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octopus

[ok-tuh-puh s] /ˈɒk tə pəs/
noun, plural octopuses, octopi
[ok-tuh-pahy] /ˈɒk təˌpaɪ/ (Show IPA)
1.
any octopod of the genus Octopus, having a soft, oval body and eight sucker-bearing arms, living mostly at the bottom of the sea.
2.
something likened to an octopus, as an organization with many forms of far-reaching influence or control.
Origin of octopus
1750-1760
1750-60; < New Latin < Greek oktṓpous (plural oktṓpodes) eight-footed; see octo-, -pod
Dictionary.com Unabridged
Based on the Random House Dictionary, © Random House, Inc. 2015.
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Examples from the Web for octopus
Contemporary Examples
Historical Examples
  • Government, that in theory represents a union of effort and a saving of force, sprawls like an octopus over the land.

    My Discovery of England Stephen Leacock
  • Not until she was elbow deep in suds did she recall her dreams about the octopus.

    Weak on Square Roots Russell Burton
  • He was a football player too; his hug was that of an octopus which swallowed you all.

    Lore of Proserpine Maurice Hewlett
  • And so far, getting along with Russia was like trying to get along with an octopus.

    Slingshot Irving W. Lande
  • He was born in the province of Posen, so violently seized on by Prussia, that octopus of Europe.

    Serge Panine, Complete Georges Ohnet
British Dictionary definitions for octopus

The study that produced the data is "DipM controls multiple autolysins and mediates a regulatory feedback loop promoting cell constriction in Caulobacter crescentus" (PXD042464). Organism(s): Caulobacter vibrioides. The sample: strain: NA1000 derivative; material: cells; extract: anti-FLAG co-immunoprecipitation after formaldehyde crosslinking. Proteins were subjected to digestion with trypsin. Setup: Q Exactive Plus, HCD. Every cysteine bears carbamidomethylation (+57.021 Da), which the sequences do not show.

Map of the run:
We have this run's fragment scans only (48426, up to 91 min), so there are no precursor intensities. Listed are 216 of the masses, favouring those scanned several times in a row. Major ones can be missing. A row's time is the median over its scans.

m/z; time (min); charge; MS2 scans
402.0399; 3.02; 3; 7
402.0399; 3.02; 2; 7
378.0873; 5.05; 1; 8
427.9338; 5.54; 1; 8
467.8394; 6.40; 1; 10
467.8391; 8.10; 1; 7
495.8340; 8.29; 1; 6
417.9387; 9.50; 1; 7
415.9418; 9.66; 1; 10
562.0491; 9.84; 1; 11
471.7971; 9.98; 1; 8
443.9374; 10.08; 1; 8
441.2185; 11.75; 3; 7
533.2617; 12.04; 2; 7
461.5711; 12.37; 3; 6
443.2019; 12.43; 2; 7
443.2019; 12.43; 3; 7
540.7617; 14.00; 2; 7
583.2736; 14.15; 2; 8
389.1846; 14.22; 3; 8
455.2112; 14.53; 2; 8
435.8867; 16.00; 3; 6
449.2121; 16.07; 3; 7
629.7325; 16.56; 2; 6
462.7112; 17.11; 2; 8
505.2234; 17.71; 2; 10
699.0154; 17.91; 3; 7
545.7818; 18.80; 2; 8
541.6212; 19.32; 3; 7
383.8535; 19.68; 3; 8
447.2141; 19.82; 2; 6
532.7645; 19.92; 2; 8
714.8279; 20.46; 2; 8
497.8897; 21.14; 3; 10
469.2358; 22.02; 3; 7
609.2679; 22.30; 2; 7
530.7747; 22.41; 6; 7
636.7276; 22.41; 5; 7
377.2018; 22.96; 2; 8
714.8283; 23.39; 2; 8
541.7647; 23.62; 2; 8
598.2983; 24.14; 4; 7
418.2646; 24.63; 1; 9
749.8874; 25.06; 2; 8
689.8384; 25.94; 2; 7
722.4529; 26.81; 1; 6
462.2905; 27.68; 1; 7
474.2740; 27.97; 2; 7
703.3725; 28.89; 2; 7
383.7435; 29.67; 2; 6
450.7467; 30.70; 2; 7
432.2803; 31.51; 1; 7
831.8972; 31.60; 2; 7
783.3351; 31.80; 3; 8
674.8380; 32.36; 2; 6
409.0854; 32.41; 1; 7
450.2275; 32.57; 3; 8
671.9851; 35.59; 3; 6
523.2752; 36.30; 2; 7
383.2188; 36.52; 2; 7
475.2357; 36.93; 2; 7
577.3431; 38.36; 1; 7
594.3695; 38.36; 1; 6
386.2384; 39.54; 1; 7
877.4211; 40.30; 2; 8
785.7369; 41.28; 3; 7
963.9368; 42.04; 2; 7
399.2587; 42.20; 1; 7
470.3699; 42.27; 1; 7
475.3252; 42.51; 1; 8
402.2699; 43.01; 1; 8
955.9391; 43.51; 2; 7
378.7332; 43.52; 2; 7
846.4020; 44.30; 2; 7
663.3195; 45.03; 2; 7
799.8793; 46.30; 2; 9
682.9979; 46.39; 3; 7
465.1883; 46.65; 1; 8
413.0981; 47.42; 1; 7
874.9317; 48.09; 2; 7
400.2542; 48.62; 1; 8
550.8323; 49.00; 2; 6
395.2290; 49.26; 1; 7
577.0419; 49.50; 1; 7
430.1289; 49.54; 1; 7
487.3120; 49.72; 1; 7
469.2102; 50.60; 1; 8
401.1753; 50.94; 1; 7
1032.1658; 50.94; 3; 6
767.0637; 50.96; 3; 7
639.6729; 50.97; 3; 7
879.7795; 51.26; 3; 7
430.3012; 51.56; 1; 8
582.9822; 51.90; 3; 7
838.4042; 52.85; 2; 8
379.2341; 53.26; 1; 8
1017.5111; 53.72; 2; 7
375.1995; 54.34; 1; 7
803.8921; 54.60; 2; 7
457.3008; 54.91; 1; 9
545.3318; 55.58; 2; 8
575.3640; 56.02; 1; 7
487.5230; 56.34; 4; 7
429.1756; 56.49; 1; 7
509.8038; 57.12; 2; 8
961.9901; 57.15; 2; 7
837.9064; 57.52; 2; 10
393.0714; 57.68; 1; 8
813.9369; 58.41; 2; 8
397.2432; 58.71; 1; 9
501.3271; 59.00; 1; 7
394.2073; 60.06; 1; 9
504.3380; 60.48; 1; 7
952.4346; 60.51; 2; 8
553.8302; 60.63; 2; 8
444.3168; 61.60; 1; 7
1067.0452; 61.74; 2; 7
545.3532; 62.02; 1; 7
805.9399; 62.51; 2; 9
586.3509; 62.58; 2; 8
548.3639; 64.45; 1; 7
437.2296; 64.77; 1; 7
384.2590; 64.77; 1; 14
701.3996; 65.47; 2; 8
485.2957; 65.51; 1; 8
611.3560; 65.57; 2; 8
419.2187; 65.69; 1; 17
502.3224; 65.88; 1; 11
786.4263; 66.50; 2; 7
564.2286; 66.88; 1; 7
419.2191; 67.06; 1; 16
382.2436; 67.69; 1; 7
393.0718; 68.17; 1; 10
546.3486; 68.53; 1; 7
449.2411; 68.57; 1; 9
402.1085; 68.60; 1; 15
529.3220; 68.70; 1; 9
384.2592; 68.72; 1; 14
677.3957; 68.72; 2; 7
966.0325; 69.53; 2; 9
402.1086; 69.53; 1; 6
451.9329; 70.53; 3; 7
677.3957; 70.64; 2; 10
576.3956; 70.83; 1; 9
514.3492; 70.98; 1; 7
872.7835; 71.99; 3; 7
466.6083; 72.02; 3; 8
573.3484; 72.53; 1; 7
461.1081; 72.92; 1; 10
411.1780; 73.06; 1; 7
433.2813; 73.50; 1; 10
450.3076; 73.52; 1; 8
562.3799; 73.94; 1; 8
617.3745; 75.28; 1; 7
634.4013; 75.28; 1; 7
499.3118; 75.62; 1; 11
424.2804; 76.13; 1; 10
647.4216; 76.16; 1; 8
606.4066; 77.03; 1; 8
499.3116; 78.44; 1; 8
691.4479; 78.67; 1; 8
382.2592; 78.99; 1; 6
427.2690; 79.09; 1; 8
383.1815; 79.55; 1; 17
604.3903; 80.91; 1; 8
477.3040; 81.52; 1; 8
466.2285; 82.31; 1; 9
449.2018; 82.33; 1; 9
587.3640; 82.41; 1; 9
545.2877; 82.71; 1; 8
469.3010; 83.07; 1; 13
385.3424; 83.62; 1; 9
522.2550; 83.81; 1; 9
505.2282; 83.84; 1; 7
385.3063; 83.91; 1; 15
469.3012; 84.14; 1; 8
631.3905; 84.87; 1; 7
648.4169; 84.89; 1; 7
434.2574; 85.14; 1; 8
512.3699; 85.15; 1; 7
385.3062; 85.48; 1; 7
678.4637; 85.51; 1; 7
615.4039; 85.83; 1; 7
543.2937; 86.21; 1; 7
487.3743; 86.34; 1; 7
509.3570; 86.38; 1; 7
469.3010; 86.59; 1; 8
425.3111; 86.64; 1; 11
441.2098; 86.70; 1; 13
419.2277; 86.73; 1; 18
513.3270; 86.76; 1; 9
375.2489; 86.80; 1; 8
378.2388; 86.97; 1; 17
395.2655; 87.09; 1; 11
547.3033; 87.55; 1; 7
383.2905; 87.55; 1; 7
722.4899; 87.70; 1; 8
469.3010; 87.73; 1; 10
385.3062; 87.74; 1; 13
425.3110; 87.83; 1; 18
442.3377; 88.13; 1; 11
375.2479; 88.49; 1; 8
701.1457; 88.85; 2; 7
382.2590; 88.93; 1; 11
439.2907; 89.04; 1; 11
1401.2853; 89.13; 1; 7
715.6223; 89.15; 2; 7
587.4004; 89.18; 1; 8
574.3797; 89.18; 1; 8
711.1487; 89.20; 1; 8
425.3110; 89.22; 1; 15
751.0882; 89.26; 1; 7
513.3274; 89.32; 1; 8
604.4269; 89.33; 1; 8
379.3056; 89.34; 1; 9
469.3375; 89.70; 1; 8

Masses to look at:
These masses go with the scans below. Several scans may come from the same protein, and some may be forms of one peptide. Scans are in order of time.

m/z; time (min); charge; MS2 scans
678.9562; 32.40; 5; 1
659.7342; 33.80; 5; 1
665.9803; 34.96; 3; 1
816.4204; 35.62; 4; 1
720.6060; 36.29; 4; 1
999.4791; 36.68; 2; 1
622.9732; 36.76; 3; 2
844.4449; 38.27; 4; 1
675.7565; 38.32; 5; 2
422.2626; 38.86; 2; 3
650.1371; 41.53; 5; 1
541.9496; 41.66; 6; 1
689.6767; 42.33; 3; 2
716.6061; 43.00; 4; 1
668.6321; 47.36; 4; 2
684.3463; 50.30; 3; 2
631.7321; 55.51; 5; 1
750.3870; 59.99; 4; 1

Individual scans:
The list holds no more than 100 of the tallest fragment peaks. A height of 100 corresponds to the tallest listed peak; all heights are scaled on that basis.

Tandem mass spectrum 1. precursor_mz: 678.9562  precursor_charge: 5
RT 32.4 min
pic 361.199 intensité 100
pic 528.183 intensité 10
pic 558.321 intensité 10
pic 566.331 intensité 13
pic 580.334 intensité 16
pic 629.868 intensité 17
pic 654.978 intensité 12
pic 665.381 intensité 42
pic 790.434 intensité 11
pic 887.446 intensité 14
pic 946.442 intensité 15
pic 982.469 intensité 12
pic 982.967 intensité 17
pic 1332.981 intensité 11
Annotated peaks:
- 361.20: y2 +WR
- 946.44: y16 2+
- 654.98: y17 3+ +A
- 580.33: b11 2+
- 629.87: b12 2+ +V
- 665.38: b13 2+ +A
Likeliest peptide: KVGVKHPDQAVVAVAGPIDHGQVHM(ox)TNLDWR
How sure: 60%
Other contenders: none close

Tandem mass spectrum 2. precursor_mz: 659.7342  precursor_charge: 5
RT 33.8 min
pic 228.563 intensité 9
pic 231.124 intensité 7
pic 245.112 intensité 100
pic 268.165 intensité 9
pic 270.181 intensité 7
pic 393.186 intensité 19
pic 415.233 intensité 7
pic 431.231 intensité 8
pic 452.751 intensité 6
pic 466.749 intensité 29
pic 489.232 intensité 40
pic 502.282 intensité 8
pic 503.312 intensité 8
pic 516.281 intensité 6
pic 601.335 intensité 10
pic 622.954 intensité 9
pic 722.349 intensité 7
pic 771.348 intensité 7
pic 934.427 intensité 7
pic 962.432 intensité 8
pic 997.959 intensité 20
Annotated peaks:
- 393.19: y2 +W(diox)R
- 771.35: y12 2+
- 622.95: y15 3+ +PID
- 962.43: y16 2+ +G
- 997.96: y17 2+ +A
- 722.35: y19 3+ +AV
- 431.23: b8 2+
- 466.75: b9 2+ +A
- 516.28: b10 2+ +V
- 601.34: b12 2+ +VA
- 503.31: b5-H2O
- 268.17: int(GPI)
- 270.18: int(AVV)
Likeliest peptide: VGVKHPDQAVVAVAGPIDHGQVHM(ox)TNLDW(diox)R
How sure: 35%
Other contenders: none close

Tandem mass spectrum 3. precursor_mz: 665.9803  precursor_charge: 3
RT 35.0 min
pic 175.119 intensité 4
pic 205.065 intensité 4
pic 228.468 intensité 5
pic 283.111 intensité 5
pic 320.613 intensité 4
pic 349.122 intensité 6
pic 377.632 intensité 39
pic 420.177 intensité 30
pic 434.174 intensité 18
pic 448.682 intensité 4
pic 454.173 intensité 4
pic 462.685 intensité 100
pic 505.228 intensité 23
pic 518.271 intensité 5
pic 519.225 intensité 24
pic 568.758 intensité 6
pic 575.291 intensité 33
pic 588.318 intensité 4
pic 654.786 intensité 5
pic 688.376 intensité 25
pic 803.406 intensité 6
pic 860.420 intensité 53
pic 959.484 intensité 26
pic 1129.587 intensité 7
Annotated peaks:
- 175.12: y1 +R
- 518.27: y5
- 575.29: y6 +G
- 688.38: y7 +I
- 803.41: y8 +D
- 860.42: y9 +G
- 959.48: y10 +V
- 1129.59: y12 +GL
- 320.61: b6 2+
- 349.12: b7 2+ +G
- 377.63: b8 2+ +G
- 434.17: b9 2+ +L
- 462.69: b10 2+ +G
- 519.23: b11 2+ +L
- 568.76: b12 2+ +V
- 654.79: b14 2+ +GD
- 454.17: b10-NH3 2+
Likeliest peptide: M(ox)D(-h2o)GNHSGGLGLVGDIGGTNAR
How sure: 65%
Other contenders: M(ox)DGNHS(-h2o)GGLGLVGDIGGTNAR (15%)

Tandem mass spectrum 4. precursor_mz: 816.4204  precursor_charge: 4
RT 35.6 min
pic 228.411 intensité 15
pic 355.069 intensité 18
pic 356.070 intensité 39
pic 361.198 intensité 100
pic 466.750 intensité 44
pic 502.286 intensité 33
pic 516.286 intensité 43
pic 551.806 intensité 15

octopus

/ˈɒktəpəs/
noun (pl) -puses
1.
any cephalopod mollusc of the genera Octopus, Eledone, etc, having a soft oval body with eight long suckered tentacles and occurring at the sea bottom: order Octopoda (octopods)
2.
a powerful influential organization with far-reaching effects, esp harmful ones
3.
another name for spider (sense 8)
Word Origin
C18: via New Latin from Greek oktōpous having eight feet
Collins English Dictionary - Complete & Unabridged 2012 Digital Edition
© William Collins Sons & Co. Ltd. 1979, 1986 © HarperCollins
Publishers 1998, 2000, 2003, 2005, 2006, 2007, 2009, 2012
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Word Origin and History for octopus
n.

1758, genus name of a type of eight-armed cephalopod mollusks, from Greek oktopous, literally "eight-footed," from okto "eight" (see eight) + pous "foot" (see foot (n.)). Proper plural is octopodes, though octopuses probably works better in English. Octopi is from mistaken assumption that -us in this word is the Latin noun ending that takes -i in plural.

Online Etymology Dictionary, © 2010 Douglas Harper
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